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Nicholas Nickleby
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Archived Group Reads 2020 > Nicholas Nickleby: Week 10: Chapters LV - LX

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message 1: by Piyangie, Moderator (new) - rated it 4 stars

Piyangie | 828 comments Mod
The trials and anxieties of the past prove too much for Madeline Bray and she falls ill. Kate nurses her and she is slowly recovering. Cheeryble brothers are so happy with this fortunate development that takes place in their absence. All credit is duly given to Nicholas.

Frank Cheeryble’s frequent visits to inquire about Madeline on behalf of the Cheeryble brothers make Mrs. Nickleby seriously suspect of his attachment to Kate. Mrs. Nickleby having entertained many grand ideas and romantic notions finally confide in Nicholas. Nicholas is quite astonished and not pleased as Mrs. Nickleby hopes.

Meanwhile, Ralph is flown into a rage with his double loss – loss with Arthur Gride as a result of the sudden death of Mr. Bray and the loss of ten thousand pounds as was told him by Nicholas. His hatred of Nicholas is multiplied by thousand times with these recent developments that he is determined to revenge Nicholas is a most painful manner.

Ralph is soon presented with a new cause of action to take in which to hurt Nicholas. On returning to Arthur Gride’s home, they soon find that Gride’s housekeeper Mrs. Peg Sliderskew has left. Not only has she left but has taken with her a bundle of documents which were of the utmost importance. Here we are cleared of the mystery behind Madeline’s connection with some sort of property which we vaguely got to know during the previous segment. It seems Madeline is to inherit some property upon coming of age or on her marriage and Gride has somehow got hold of the deed. This is why the old usurer had wanted to marry her. Now Mrs. Sliderskew has vanished with the document among others.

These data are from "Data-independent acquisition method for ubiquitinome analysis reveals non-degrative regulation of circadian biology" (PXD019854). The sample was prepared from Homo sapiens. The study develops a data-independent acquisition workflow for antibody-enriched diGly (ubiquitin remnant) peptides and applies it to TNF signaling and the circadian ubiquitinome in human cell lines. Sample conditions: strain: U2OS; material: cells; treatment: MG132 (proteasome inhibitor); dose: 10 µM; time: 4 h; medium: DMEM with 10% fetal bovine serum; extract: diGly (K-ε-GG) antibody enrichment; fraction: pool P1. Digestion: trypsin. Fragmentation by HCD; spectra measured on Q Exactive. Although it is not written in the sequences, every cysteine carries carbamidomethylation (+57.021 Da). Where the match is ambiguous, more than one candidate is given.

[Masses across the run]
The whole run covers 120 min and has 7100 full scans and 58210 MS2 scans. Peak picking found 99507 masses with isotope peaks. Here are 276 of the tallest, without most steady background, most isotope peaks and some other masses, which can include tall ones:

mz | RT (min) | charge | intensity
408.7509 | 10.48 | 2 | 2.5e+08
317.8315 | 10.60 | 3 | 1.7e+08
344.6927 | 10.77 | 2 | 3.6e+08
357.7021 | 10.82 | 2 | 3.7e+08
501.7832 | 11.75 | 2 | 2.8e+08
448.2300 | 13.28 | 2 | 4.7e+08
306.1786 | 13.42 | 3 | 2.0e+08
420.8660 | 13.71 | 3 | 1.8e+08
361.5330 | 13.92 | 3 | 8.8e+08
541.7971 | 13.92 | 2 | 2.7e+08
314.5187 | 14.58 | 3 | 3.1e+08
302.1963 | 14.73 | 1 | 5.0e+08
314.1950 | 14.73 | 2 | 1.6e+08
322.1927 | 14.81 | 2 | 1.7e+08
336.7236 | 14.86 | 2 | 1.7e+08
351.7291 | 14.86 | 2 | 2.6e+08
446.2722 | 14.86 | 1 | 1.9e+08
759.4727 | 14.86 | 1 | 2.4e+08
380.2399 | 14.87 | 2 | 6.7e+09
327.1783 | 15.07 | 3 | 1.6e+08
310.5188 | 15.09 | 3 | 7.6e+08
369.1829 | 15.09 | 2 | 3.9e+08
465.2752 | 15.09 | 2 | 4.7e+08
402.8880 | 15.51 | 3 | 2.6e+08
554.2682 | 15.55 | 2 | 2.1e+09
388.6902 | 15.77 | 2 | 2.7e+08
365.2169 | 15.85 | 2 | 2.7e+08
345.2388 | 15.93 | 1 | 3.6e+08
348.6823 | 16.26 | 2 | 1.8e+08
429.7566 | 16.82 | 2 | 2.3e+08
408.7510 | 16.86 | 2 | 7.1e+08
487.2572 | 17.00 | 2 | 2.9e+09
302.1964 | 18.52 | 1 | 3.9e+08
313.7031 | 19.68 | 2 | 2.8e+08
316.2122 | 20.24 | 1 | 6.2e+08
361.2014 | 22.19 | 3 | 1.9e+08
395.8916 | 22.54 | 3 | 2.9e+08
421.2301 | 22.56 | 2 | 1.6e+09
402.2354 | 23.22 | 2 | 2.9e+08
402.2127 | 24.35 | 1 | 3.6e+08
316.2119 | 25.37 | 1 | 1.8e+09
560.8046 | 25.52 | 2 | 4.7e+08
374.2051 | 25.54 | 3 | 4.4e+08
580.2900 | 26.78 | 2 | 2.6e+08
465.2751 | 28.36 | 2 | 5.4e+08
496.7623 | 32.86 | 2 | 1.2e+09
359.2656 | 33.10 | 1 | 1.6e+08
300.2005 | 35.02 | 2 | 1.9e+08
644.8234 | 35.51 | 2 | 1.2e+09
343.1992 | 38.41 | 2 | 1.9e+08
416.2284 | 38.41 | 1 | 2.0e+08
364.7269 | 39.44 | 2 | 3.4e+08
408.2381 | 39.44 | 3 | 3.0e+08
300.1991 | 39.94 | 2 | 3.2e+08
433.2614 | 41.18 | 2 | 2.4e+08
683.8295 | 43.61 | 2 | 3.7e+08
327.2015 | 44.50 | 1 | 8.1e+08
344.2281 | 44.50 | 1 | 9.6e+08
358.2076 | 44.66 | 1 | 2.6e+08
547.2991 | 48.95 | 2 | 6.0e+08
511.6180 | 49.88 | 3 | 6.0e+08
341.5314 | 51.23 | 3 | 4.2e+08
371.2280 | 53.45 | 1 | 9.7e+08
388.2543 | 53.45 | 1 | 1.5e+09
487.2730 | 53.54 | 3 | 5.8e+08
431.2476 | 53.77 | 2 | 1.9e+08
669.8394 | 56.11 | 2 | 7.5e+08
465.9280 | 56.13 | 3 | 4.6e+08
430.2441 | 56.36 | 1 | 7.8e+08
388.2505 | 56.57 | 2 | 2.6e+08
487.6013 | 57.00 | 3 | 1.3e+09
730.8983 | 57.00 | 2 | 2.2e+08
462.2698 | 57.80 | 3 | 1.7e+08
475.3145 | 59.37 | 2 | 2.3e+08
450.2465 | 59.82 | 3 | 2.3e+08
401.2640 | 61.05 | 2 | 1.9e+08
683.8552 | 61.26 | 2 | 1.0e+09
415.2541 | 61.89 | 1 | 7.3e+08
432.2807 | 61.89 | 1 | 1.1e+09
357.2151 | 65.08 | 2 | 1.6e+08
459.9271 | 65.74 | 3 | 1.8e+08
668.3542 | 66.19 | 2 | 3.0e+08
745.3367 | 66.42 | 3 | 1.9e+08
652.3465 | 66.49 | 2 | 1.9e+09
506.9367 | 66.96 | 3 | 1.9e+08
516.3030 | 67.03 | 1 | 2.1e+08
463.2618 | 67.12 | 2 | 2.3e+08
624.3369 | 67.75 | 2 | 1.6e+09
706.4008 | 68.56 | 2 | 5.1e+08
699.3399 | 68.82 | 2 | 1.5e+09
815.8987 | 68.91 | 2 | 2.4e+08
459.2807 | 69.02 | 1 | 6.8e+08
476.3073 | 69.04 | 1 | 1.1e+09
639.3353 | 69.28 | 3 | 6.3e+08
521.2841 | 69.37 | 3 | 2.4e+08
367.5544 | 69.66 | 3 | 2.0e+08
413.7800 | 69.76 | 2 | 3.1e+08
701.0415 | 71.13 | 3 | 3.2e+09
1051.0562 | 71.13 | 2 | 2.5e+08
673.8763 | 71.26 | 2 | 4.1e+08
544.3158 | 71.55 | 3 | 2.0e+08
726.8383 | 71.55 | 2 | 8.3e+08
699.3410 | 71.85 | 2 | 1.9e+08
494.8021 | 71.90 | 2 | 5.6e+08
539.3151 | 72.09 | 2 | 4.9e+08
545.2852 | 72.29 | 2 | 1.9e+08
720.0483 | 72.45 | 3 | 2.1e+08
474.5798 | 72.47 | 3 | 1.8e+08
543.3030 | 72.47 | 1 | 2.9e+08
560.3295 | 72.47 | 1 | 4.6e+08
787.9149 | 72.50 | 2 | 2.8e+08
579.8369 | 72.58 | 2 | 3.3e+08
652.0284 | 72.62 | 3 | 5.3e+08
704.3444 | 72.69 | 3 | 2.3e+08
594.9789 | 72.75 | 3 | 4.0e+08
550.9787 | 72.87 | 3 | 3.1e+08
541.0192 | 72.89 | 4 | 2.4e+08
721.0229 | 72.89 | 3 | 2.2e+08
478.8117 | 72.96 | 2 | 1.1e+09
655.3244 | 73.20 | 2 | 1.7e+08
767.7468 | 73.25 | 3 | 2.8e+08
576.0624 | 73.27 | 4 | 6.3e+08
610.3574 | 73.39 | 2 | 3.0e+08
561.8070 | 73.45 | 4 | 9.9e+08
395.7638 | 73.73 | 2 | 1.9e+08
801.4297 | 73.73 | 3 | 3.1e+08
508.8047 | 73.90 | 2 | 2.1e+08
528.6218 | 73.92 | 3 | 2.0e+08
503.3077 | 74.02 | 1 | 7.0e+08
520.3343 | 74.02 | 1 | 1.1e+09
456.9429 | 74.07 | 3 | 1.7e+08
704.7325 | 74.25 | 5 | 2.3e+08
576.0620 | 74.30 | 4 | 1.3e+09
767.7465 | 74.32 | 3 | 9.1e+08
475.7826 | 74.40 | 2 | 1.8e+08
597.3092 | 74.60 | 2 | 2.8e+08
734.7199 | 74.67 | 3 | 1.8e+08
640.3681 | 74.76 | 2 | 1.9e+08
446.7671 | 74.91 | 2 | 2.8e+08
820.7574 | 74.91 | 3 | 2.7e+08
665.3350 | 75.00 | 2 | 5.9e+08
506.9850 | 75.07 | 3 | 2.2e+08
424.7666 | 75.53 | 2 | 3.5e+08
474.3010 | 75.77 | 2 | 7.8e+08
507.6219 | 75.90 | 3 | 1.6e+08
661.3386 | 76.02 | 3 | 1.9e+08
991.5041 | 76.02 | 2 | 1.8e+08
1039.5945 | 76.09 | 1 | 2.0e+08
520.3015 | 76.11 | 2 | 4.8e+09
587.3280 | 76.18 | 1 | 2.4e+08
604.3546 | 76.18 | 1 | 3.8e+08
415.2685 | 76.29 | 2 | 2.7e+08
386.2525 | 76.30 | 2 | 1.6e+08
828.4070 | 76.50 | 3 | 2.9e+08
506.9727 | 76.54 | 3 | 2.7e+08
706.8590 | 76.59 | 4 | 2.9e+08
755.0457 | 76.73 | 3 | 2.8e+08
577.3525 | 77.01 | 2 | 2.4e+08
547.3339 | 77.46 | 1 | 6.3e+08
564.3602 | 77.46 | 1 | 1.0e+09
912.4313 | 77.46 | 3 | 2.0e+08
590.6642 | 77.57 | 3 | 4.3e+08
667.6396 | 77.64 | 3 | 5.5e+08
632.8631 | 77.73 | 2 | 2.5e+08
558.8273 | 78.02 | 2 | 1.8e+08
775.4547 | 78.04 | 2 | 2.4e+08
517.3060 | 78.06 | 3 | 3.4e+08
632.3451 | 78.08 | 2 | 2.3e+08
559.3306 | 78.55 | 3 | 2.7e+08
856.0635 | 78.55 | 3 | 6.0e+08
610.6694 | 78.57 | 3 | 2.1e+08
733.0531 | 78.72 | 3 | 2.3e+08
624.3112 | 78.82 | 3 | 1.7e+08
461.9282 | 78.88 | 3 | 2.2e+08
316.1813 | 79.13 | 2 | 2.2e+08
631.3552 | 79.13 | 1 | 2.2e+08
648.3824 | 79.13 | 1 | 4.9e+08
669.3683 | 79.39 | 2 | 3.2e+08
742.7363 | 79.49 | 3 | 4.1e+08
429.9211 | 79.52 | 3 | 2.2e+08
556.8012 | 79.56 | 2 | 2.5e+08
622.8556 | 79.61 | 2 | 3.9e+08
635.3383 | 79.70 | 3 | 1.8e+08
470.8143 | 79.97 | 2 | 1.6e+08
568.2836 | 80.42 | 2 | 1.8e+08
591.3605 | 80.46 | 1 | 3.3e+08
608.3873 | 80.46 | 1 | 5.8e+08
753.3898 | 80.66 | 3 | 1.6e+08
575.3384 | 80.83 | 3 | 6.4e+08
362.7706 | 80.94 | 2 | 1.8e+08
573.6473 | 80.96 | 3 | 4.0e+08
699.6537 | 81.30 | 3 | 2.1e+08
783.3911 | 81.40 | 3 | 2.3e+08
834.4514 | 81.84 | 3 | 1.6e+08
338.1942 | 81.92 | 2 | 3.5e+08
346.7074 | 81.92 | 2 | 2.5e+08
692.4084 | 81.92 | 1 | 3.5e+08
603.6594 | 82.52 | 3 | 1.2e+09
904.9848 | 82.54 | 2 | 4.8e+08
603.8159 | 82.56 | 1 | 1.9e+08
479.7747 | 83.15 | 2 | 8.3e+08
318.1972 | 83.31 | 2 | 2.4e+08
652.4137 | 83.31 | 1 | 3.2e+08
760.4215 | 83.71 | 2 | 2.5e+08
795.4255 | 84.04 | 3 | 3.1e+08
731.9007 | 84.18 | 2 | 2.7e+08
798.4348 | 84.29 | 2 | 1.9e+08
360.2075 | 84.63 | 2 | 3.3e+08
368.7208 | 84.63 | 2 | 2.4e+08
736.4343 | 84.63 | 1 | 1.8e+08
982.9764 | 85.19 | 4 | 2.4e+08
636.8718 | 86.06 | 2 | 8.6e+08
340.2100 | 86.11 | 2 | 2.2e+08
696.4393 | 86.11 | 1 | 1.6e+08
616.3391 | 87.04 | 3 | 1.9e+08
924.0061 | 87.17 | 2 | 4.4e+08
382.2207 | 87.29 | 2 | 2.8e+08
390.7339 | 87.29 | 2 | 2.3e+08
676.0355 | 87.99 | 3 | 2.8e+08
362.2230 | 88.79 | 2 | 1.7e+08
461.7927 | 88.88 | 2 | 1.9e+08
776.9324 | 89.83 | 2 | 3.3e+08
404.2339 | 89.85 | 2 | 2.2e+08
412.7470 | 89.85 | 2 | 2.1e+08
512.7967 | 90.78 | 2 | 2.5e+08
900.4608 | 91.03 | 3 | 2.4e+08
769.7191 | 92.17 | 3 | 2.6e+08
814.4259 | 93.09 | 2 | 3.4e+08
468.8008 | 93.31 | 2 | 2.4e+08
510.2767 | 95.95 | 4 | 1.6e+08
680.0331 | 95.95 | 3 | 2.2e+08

Ralph is determined to intervene in the recovery of the deed. His belief that Nicholas is Madeline’s suitor and that if the deed is not recovered in time it and finds its way to Madeline, Nicholas will financially benefit from it and thus become a formidable enemy to defeat serves as a great stimulant.

To help him Ralph employs Mr. Squeers. Ralph’s role is to find Mrs. Sliderskew and Squeers’s role is to be friendly with her and obtain the deed. The plan works and Squeers meets Mrs. Sliderskew in her room and tricks her and almost obtains the deed when a blow of none other than Noggs renders him senseless. Frank Cheeryble and Newman Noggs have been secretly entered the lodging without the notice of either of them.

Meanwhile what we fear comes true. Smike's illness takes a drastic turn and doctors advise for him to be taken to a place with better air. After consultation with the Cheeryble brothers, it was decided to take Smike to the part Nicholas has previously lived and Nicholas is to stay with him till whatever the end. Smike’s condition doesn’t improve and deteriorate slowly and after many months of struggle, he finally dies, but not before confessing his love for Kate.

That was such a sad ending and a very painful chapter to read.